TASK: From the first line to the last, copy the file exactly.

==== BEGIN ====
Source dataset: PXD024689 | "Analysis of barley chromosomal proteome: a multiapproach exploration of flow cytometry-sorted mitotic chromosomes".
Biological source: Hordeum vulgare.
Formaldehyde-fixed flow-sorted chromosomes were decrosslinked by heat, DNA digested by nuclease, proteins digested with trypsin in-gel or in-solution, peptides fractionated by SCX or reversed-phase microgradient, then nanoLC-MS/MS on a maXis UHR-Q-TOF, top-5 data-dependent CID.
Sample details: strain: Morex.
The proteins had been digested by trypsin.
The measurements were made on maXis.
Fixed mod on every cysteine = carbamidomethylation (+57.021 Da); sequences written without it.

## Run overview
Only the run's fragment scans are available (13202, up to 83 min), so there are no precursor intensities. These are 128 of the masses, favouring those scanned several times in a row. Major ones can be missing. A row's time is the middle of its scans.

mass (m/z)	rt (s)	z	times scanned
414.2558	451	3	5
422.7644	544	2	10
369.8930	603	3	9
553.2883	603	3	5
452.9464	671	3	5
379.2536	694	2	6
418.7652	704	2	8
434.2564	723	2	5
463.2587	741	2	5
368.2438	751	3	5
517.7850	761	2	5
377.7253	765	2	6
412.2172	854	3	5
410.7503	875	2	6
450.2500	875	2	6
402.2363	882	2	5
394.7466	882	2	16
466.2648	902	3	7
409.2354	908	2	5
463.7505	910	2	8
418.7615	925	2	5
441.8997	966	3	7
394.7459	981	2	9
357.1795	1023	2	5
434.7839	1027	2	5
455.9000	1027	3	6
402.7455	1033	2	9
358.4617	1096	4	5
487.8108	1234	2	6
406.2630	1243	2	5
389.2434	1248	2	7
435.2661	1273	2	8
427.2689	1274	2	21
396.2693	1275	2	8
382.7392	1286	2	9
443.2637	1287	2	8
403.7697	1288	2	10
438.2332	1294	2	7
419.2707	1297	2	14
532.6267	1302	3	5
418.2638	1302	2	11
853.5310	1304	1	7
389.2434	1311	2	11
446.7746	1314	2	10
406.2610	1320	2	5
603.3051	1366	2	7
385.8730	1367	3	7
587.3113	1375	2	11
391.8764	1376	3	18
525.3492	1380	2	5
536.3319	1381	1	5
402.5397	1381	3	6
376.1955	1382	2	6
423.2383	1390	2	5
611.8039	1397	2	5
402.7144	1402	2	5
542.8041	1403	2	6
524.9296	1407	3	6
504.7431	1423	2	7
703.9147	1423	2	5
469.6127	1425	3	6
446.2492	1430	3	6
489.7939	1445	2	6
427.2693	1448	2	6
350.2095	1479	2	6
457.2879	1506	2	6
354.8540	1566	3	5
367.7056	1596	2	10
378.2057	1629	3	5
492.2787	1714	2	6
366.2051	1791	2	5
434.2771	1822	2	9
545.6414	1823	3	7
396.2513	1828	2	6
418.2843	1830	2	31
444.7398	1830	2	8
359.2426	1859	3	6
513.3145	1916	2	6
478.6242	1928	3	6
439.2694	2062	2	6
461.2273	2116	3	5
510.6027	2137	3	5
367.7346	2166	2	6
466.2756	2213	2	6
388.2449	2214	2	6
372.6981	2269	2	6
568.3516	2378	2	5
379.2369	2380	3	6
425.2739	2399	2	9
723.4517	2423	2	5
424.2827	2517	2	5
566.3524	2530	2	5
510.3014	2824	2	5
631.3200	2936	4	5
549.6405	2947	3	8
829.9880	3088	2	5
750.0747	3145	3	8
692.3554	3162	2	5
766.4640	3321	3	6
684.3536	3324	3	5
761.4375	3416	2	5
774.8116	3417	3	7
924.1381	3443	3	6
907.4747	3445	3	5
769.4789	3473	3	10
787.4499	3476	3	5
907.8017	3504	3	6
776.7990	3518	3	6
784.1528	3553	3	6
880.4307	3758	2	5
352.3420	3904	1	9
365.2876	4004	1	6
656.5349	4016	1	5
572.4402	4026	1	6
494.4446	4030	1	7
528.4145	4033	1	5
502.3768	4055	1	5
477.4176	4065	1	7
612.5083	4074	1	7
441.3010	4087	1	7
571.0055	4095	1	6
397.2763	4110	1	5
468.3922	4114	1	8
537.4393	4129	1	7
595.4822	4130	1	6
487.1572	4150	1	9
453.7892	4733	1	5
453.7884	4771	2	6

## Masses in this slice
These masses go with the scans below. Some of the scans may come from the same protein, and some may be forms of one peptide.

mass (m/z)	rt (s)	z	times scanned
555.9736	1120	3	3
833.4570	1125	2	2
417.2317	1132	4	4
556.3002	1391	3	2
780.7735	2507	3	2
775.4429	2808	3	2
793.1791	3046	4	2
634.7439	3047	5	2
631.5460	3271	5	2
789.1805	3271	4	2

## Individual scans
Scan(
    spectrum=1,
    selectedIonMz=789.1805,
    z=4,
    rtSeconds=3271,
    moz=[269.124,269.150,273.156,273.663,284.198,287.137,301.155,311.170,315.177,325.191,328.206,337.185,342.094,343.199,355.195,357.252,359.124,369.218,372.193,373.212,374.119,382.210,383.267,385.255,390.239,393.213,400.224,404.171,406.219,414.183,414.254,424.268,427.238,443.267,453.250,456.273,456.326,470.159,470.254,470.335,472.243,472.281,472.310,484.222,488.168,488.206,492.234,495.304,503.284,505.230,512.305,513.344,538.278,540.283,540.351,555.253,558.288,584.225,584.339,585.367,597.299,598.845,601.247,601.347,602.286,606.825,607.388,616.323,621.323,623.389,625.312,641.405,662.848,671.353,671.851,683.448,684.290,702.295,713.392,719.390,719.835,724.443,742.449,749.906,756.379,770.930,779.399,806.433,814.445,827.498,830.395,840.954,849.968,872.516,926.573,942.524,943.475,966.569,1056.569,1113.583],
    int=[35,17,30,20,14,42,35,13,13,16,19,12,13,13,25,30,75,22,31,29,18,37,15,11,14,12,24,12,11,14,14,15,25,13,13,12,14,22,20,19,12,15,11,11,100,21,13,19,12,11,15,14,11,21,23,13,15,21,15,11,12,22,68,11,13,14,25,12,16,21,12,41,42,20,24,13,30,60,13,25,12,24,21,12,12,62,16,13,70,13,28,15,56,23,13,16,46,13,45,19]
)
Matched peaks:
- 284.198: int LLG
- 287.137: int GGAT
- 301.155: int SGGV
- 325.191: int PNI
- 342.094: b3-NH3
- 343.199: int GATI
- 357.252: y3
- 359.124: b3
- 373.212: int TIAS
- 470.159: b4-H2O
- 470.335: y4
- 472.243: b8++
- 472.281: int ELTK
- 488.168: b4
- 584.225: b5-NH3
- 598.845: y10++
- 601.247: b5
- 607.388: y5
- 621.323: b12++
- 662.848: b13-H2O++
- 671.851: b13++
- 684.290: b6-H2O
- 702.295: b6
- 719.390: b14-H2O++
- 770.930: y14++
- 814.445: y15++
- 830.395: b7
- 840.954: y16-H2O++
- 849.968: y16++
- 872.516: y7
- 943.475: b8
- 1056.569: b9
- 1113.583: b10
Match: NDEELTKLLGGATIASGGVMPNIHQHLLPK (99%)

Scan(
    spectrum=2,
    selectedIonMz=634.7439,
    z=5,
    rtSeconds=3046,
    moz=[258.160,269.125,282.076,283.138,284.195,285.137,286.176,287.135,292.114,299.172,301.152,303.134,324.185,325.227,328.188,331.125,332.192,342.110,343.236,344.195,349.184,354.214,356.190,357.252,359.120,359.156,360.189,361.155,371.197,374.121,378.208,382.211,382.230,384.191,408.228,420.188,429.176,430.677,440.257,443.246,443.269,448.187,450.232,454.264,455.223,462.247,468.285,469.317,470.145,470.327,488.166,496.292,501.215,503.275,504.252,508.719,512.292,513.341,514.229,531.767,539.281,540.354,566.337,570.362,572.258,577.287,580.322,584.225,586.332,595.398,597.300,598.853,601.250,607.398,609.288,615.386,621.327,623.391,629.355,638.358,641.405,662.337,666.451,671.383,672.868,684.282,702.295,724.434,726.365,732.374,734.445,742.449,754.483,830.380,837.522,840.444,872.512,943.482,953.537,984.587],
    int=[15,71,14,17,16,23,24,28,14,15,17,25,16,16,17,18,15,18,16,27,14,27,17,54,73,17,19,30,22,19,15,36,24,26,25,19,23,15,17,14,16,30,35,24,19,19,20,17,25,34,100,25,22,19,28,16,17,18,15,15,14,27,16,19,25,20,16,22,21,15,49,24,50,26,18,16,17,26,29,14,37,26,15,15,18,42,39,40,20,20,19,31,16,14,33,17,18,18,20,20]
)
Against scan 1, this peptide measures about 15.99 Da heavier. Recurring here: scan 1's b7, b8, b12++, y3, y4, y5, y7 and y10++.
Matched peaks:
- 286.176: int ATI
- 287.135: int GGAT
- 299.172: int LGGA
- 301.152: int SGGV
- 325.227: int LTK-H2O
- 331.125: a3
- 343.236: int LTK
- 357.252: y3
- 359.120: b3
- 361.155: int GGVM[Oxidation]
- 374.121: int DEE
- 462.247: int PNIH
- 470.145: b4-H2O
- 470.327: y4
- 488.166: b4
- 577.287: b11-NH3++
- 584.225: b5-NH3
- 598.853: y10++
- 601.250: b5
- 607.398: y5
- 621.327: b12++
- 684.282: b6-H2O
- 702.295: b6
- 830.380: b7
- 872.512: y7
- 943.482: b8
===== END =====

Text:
Source dataset: PXD024689 | "Analysis of barley chromosomal proteome: a multiapproach exploration of flow cytometry-sorted mitotic chromosomes".
Biological source: Hordeum vulgare.
Formaldehyde-fixed flow-sorted chromosomes were decrosslinked by heat, DNA digested by nuclease, proteins digested with trypsin in-gel or in-solution, peptides fractionated by SCX or reversed-phase microgradient, then nanoLC-MS/MS on a maXis UHR-Q-TOF, top-5 data-dependent CID.
Sample details: strain: Morex.
The proteins had been digested by trypsin.
The measurements were made on maXis.
Fixed mod on every cysteine = carbamidomethylation (+57.021 Da); sequences written without it.

## Run overview
Only the run's fragment scans are available (13202, up to 83 min), so there are no precursor intensities. These are 128 of the masses, favouring those scanned several times in a row. Major ones can be missing. A row's time is the middle of its scans.

mass (m/z)	rt (s)	z	times scanned
414.2558	451	3	5
422.7644	544	2	10
369.8930	603	3	9
553.2883	603	3	5
452.9464	671	3	5
379.2536	694	2	6
418.7652	704	2	8
434.2564	723	2	5
463.2587	741	2	5
368.2438	751	3	5
517.7850	761	2	5
377.7253	765	2	6
412.2172	854	3	5
410.7503	875	2	6
450.2500	875	2	6
402.2363	882	2	5
394.7466	882	2	16
466.2648	902	3	7
409.2354	908	2	5
463.7505	910	2	8
418.7615	925	2	5
441.8997	966	3	7
394.7459	981	2	9
357.1795	1023	2	5
434.7839	1027	2	5
455.9000	1027	3	6
402.7455	1033	2	9
358.4617	1096	4	5
487.8108	1234	2	6
406.2630	1243	2	5
389.2434	1248	2	7
435.2661	1273	2	8
427.2689	1274	2	21
396.2693	1275	2	8
382.7392	1286	2	9
443.2637	1287	2	8
403.7697	1288	2	10
438.2332	1294	2	7
419.2707	1297	2	14
532.6267	1302	3	5
418.2638	1302	2	11
853.5310	1304	1	7
389.2434	1311	2	11
446.7746	1314	2	10
406.2610	1320	2	5
603.3051	1366	2	7
385.8730	1367	3	7
587.3113	1375	2	11
391.8764	1376	3	18
525.3492	1380	2	5
536.3319	1381	1	5
402.5397	1381	3	6
376.1955	1382	2	6
423.2383	1390	2	5
611.8039	1397	2	5
402.7144	1402	2	5
542.8041	1403	2	6
524.9296	1407	3	6
504.7431	1423	2	7
703.9147	1423	2	5
469.6127	1425	3	6
446.2492	1430	3	6
489.7939	1445	2	6
427.2693	1448	2	6
350.2095	1479	2	6
457.2879	1506	2	6
354.8540	1566	3	5
367.7056	1596	2	10
378.2057	1629	3	5
492.2787	1714	2	6
366.2051	1791	2	5
434.2771	1822	2	9
545.6414	1823	3	7
396.2513	1828	2	6
418.2843	1830	2	31
444.7398	1830	2	8
359.2426	1859	3	6
513.3145	1916	2	6
478.6242	1928	3	6
439.2694	2062	2	6
461.2273	2116	3	5
510.6027	2137	3	5
367.7346	2166	2	6
466.2756	2213	2	6
388.2449	2214	2	6
372.6981	2269	2	6
568.3516	2378	2	5
379.2369	2380	3	6
425.2739	2399	2	9
723.4517	2423	2	5
424.2827	2517	2	5
566.3524	2530	2	5
510.3014	2824	2	5
631.3200	2936	4	5
549.6405	2947	3	8
829.9880	3088	2	5
750.0747	3145	3	8
692.3554	3162	2	5
766.4640	3321	3	6
684.3536	3324	3	5
761.4375	3416	2	5
774.8116	3417	3	7
924.1381	3443	3	6
907.4747	3445	3	5
769.4789	3473	3	10
787.4499	3476	3	5
907.8017	3504	3	6
776.7990	3518	3	6
784.1528	3553	3	6
880.4307	3758	2	5
352.3420	3904	1	9
365.2876	4004	1	6
656.5349	4016	1	5
572.4402	4026	1	6
494.4446	4030	1	7
528.4145	4033	1	5
502.3768	4055	1	5
477.4176	4065	1	7
612.5083	4074	1	7
441.3010	4087	1	7
571.0055	4095	1	6
397.2763	4110	1	5
468.3922	4114	1	8
537.4393	4129	1	7
595.4822	4130	1	6
487.1572	4150	1	9
453.7892	4733	1	5
453.7884	4771	2	6

## Masses in this slice
These masses go with the scans below. Some of the scans may come from the same protein, and some may be forms of one peptide.

mass (m/z)	rt (s)	z	times scanned
555.9736	1120	3	3
833.4570	1125	2	2
417.2317	1132	4	4
556.3002	1391	3	2
780.7735	2507	3	2
775.4429	2808	3	2
793.1791	3046	4	2
634.7439	3047	5	2
631.5460	3271	5	2
789.1805	3271	4	2

## Individual scans
Scan(
    spectrum=1,
    selectedIonMz=789.1805,
    z=4,
    rtSeconds=3271,
    moz=[269.124,269.150,273.156,273.663,284.198,287.137,301.155,311.170,315.177,325.191,328.206,337.185,342.094,343.199,355.195,357.252,359.124,369.218,372.193,373.212,374.119,382.210,383.267,385.255,390.239,393.213,400.224,404.171,406.219,414.183,414.254,424.268,427.238,443.267,453.250,456.273,456.326,470.159,470.254,470.335,472.243,472.281,472.310,484.222,488.168,488.206,492.234,495.304,503.284,505.230,512.305,513.344,538.278,540.283,540.351,555.253,558.288,584.225,584.339,585.367,597.299,598.845,601.247,601.347,602.286,606.825,607.388,616.323,621.323,623.389,625.312,641.405,662.848,671.353,671.851,683.448,684.290,702.295,713.392,719.390,719.835,724.443,742.449,749.906,756.379,770.930,779.399,806.433,814.445,827.498,830.395,840.954,849.968,872.516,926.573,942.524,943.475,966.569,1056.569,1113.583],
    int=[35,17,30,20,14,42,35,13,13,16,19,12,13,13,25,30,75,22,31,29,18,37,15,11,14,12,24,12,11,14,14,15,25,13,13,12,14,22,20,19,12,15,11,11,100,21,13,19,12,11,15,14,11,21,23,13,15,21,15,11,12,22,68,11,13,14,25,12,16,21,12,41,42,20,24,13,30,60,13,25,12,24,21,12,12,62,16,13,70,13,28,15,56,23,13,16,46,13,45,19]
)
Matched peaks:
- 284.198: int LLG
- 287.137: int GGAT
- 301.155: int SGGV
- 325.191: int PNI
- 342.094: b3-NH3
- 343.199: int GATI
- 357.252: y3
- 359.124: b3
- 373.212: int TIAS
- 470.159: b4-H2O
- 470.335: y4
- 472.243: b8++
- 472.281: int ELTK
- 488.168: b4
- 584.225: b5-NH3
- 598.845: y10++
- 601.247: b5
- 607.388: y5
- 621.323: b12++
- 662.848: b13-H2O++
- 671.851: b13++
- 684.290: b6-H2O
- 702.295: b6
- 719.390: b14-H2O++
- 770.930: y14++
- 814.445: y15++
- 830.395: b7
- 840.954: y16-H2O++
- 849.968: y16++
- 872.516: y7
- 943.475: b8
- 1056.569: b9
- 1113.583: b10
Match: NDEELTKLLGGATIASGGVMPNIHQHLLPK (99%)

Scan(
    spectrum=2,
    selectedIonMz=634.7439,
    z=5,
    rtSeconds=3046,
    moz=[258.160,269.125,282.076,283.138,284.195,285.137,286.176,287.135,292.114,299.172,301.152,303.134,324.185,325.227,328.188,331.125,332.192,342.110,343.236,344.195,349.184,354.214,356.190,357.252,359.120,359.156,360.189,361.155,371.197,374.121,378.208,382.211,382.230,384.191,408.228,420.188,429.176,430.677,440.257,443.246,443.269,448.187,450.232,454.264,455.223,462.247,468.285,469.317,470.145,470.327,488.166,496.292,501.215,503.275,504.252,508.719,512.292,513.341,514.229,531.767,539.281,540.354,566.337,570.362,572.258,577.287,580.322,584.225,586.332,595.398,597.300,598.853,601.250,607.398,609.288,615.386,621.327,623.391,629.355,638.358,641.405,662.337,666.451,671.383,672.868,684.282,702.295,724.434,726.365,732.374,734.445,742.449,754.483,830.380,837.522,840.444,872.512,943.482,953.537,984.587],
    int=[15,71,14,17,16,23,24,28,14,15,17,25,16,16,17,18,15,18,16,27,14,27,17,54,73,17,19,30,22,19,15,36,24,26,25,19,23,15,17,14,16,30,35,24,19,19,20,17,25,34,100,25,22,19,28,16,17,18,15,15,14,27,16,19,25,20,16,22,21,15,49,24,50,26,18,16,17,26,29,14,37,26,15,15,18,42,39,40,20,20,19,31,16,14,33,17,18,18,20,20]
)
Against scan 1, this peptide measures about 15.99 Da heavier. Recurring here: scan 1's b7, b8, b12++, y3, y4, y5, y7 and y10++.
Matched peaks:
- 286.176: int ATI
- 287.135: int GGAT
- 299.172: int LGGA
- 301.152: int SGGV
- 325.227: int LTK-H2O
- 331.125: a3
- 343.236: int LTK
- 357.252: y3
- 359.120: b3
- 361.155: int GGVM[Oxidation]
- 374.121: int DEE
- 462.247: int PNIH
- 470.145: b4-H2O
- 470.327: y4
- 488.166: b4
- 577.287: b11-NH3++
- 584.225: b5-NH3
- 598.853: y10++
- 601.250: b5
- 607.398: y5
- 621.327: b12++
- 684.282: b6-H2O
- 702.295: b6
- 830.380: b7
- 872.512: y7
- 943.482: b8